There had up to now been no official opening or handover of the facility to the community.
Asked about the suggestion of employing locals to guard the site, she said while the municipality would not directly employ community members at the site, they could apply for work at the security company providing that service to Makana Municipality.
The palisade fencing that has all but disappeared is the second fence erected there in three years: the first was also stolen, bit by bit.
According to municipal documents, R200 000 was spent on preparing the garden and R300 000 was spent on palisade fencing.
History researcher at the Albany Museum Lindinxiwa Mahlasela praised the efforts of local government as well as historian Julie Wells, who is head of the IIsikhumbuzo Applied History Unit, to raise awareness of local history.
“They were trying to respect the history of the indigenous people,” Mahlasela said. “Our history is not written in books, there are no public places that have our story.
“The Municipality was told to focus on service delivery, houses and the water crisis. Heritage must be left to the arts and culture department. Egazini was built by the municipality but led by historians. Even now there should be people asking for donations so the place can be done properly. Unfortunately, there is no money.”
Asked how people could be persuaded not to destroy the site, Mahlasela said, “It is not about understanding, in my view.
“It’s about priorities: hunger in our communities makes us not to care for other things, because we are preoccupied with stomach politics. Food is the basic need, if there is no food you don’t care for anything. The things that are higher value are sold for nothing because people are hungry.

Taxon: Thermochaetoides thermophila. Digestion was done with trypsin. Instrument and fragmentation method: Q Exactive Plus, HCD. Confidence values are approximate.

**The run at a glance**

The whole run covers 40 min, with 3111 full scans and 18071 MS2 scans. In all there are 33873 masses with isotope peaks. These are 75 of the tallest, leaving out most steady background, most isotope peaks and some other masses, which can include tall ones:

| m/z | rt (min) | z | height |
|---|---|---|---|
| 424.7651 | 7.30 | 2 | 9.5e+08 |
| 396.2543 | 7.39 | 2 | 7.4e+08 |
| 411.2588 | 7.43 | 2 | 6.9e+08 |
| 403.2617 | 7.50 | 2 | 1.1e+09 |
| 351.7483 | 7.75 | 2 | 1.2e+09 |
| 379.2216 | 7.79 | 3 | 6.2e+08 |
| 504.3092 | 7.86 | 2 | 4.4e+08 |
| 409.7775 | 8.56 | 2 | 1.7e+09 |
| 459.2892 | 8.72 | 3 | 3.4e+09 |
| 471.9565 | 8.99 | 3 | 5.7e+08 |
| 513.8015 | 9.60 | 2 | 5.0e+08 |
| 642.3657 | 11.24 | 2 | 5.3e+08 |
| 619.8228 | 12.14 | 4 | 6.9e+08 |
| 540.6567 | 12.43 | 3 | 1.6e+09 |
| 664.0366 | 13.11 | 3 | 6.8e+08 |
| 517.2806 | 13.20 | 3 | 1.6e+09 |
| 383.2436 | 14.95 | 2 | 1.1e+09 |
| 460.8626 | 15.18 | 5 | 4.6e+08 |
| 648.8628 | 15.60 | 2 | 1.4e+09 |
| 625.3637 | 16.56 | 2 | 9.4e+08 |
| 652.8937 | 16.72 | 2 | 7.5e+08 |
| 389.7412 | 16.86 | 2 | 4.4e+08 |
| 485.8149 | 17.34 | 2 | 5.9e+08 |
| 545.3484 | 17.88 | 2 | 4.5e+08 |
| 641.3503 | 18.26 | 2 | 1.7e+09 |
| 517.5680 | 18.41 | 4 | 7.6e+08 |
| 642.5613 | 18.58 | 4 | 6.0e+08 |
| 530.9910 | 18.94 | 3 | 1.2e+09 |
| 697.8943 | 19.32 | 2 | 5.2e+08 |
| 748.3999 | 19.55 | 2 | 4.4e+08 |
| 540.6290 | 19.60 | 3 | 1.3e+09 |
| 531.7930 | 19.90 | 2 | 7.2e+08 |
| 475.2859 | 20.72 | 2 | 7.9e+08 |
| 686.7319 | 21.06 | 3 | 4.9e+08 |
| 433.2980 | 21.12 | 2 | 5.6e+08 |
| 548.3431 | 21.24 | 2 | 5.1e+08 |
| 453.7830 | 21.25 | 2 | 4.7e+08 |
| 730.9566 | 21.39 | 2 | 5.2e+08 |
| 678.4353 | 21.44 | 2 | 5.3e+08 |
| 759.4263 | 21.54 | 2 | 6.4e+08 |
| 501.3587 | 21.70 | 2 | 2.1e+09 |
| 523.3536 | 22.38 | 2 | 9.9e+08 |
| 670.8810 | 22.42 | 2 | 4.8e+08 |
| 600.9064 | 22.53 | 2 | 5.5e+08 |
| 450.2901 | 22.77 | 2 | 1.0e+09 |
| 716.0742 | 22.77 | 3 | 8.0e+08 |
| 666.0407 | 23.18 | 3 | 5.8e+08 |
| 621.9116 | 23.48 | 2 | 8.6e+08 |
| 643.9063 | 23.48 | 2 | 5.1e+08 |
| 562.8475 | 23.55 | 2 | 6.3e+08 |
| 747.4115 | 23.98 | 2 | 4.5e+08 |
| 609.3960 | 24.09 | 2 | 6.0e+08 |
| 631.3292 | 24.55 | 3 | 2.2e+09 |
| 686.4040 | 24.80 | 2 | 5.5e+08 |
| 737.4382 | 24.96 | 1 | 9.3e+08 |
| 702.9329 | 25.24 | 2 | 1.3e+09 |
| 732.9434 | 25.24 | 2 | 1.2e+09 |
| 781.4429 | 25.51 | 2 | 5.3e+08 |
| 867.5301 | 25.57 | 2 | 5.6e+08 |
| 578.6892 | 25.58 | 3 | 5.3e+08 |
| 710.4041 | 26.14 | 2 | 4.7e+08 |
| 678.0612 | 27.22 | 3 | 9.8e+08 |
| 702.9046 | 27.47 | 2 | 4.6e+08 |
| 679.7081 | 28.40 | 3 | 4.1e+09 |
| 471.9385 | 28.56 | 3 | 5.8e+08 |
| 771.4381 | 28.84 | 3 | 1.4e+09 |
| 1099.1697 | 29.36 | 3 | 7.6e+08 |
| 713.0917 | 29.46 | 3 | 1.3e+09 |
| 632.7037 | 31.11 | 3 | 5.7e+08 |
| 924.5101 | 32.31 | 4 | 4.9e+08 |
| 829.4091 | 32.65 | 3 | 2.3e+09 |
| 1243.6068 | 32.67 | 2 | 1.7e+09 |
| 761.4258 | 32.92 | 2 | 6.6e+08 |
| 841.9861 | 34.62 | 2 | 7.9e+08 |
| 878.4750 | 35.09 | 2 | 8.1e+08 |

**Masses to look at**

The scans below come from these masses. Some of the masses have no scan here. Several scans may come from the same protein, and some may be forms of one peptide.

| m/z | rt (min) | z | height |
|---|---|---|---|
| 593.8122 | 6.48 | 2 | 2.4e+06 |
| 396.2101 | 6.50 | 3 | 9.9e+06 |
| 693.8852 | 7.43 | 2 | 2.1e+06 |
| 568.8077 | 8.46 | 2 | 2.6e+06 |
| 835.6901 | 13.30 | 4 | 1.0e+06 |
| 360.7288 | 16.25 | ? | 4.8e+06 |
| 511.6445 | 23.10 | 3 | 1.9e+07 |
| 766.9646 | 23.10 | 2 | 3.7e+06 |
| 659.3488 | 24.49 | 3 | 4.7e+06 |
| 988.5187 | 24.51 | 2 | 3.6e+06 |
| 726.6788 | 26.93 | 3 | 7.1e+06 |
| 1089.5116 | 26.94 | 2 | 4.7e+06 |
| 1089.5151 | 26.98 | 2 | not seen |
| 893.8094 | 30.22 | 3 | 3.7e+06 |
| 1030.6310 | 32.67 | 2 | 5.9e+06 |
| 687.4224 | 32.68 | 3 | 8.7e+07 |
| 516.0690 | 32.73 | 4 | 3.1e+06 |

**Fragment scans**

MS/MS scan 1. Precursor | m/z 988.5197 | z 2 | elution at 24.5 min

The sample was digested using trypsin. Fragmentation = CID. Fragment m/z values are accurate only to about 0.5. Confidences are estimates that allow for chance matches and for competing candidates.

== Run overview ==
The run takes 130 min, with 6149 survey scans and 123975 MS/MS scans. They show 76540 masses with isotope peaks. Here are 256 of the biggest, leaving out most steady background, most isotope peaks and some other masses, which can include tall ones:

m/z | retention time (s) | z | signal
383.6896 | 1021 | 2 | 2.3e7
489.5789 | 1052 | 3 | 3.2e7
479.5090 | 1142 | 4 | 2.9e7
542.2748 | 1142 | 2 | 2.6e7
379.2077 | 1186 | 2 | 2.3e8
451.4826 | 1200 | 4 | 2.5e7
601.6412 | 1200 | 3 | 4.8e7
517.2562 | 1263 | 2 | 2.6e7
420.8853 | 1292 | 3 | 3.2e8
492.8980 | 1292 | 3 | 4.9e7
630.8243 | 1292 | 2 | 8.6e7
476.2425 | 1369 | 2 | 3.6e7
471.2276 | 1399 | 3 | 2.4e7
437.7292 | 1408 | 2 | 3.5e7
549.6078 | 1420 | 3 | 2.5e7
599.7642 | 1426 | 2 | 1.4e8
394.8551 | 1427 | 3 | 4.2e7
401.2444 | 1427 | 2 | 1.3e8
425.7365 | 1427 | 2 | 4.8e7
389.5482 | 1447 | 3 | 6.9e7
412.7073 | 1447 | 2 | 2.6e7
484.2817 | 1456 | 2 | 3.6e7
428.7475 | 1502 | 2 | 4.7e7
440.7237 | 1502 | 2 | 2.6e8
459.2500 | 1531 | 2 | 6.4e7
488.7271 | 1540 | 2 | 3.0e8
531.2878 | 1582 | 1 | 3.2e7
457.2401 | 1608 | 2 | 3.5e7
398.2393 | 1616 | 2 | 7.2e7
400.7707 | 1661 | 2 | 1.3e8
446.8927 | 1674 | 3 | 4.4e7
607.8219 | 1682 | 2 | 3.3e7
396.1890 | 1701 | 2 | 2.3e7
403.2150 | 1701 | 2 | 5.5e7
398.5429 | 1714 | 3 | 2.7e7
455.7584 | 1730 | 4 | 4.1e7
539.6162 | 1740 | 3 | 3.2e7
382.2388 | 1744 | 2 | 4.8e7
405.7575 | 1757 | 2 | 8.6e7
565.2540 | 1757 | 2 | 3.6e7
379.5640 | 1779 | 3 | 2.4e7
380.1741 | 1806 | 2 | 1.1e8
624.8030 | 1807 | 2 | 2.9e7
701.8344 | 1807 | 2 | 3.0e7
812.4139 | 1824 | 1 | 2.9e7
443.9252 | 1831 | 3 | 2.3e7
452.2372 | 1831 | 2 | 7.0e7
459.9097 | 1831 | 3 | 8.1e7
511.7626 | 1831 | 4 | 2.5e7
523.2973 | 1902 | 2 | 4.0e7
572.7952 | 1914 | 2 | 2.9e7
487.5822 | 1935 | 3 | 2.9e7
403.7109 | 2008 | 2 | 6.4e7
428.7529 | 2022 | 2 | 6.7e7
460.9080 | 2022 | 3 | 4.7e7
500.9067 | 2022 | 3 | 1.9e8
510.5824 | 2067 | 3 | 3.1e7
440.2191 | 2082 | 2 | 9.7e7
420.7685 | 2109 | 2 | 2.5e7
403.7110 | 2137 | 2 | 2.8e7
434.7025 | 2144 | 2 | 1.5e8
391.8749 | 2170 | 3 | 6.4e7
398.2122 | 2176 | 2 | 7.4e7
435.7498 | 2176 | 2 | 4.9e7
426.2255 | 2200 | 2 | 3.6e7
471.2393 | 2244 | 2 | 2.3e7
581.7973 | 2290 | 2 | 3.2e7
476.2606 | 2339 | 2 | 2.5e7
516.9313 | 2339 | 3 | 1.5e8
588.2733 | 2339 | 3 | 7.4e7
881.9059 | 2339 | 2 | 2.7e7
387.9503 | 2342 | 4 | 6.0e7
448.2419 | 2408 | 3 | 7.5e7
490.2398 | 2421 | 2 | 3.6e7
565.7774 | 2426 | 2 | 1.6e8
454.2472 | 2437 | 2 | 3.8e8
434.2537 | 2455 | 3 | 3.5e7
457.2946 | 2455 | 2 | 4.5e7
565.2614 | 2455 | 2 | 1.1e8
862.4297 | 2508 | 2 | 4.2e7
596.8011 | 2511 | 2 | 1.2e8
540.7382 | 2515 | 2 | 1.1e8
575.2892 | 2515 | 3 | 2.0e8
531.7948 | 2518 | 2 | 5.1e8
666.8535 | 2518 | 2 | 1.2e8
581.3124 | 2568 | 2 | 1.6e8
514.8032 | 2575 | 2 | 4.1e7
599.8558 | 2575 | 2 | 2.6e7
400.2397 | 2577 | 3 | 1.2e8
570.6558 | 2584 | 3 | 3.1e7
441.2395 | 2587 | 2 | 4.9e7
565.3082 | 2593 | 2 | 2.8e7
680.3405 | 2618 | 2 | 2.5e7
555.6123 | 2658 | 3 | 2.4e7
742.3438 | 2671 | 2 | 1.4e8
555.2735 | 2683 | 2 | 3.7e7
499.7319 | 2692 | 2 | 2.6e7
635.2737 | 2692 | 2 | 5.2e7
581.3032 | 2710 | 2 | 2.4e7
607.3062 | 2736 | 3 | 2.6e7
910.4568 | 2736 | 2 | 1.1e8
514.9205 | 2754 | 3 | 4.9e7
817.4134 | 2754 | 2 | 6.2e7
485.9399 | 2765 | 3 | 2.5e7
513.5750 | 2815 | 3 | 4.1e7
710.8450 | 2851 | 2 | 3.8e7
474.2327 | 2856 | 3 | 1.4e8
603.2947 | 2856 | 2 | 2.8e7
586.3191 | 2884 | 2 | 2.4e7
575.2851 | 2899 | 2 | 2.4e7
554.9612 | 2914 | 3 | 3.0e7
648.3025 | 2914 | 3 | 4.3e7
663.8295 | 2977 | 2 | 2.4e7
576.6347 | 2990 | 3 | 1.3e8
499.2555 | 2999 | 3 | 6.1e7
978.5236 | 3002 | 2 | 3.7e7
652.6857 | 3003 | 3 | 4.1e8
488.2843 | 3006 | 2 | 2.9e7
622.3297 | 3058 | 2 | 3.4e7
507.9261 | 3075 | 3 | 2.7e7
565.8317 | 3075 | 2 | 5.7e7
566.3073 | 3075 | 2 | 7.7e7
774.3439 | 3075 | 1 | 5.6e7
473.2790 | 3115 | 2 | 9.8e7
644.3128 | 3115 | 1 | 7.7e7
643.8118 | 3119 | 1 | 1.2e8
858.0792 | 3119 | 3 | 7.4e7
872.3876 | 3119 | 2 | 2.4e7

“What is needed is for the Department of Arts and Culture to finish the project of Egazini. But to finish it is not enough: there should be people who will work there and get salaries, and those people should come from the community.”
A sense of place
Zandisile Sakata of Cacadu District Museums and Heritage in the Department of Arts and Culture said, “It is important that the people associate them selves with the place, but it is important to communicate with the people in the community first.
“We cannot run away from the fact that Egazini is a Heritage Site. It is part of the fifth Frontier War. As the department, we should protect the site. People need to identify and know about history.
“You ask a person, what is heritage? Why does it has to be conserved? Why does it need to be protected and promoted?
“If you read history books, we have less visible heritage than white people, because our history was not regarded as worth recording. So our mandate is to teach people about heritage.”
Sakata said there needed to be educational programmes. For example, if a ward councillor held a meeting, there should be an item about the site.
“Heritage it’s not just about arts and culture, it’s about everyone.”
• Additional reporting by Sue Maclennan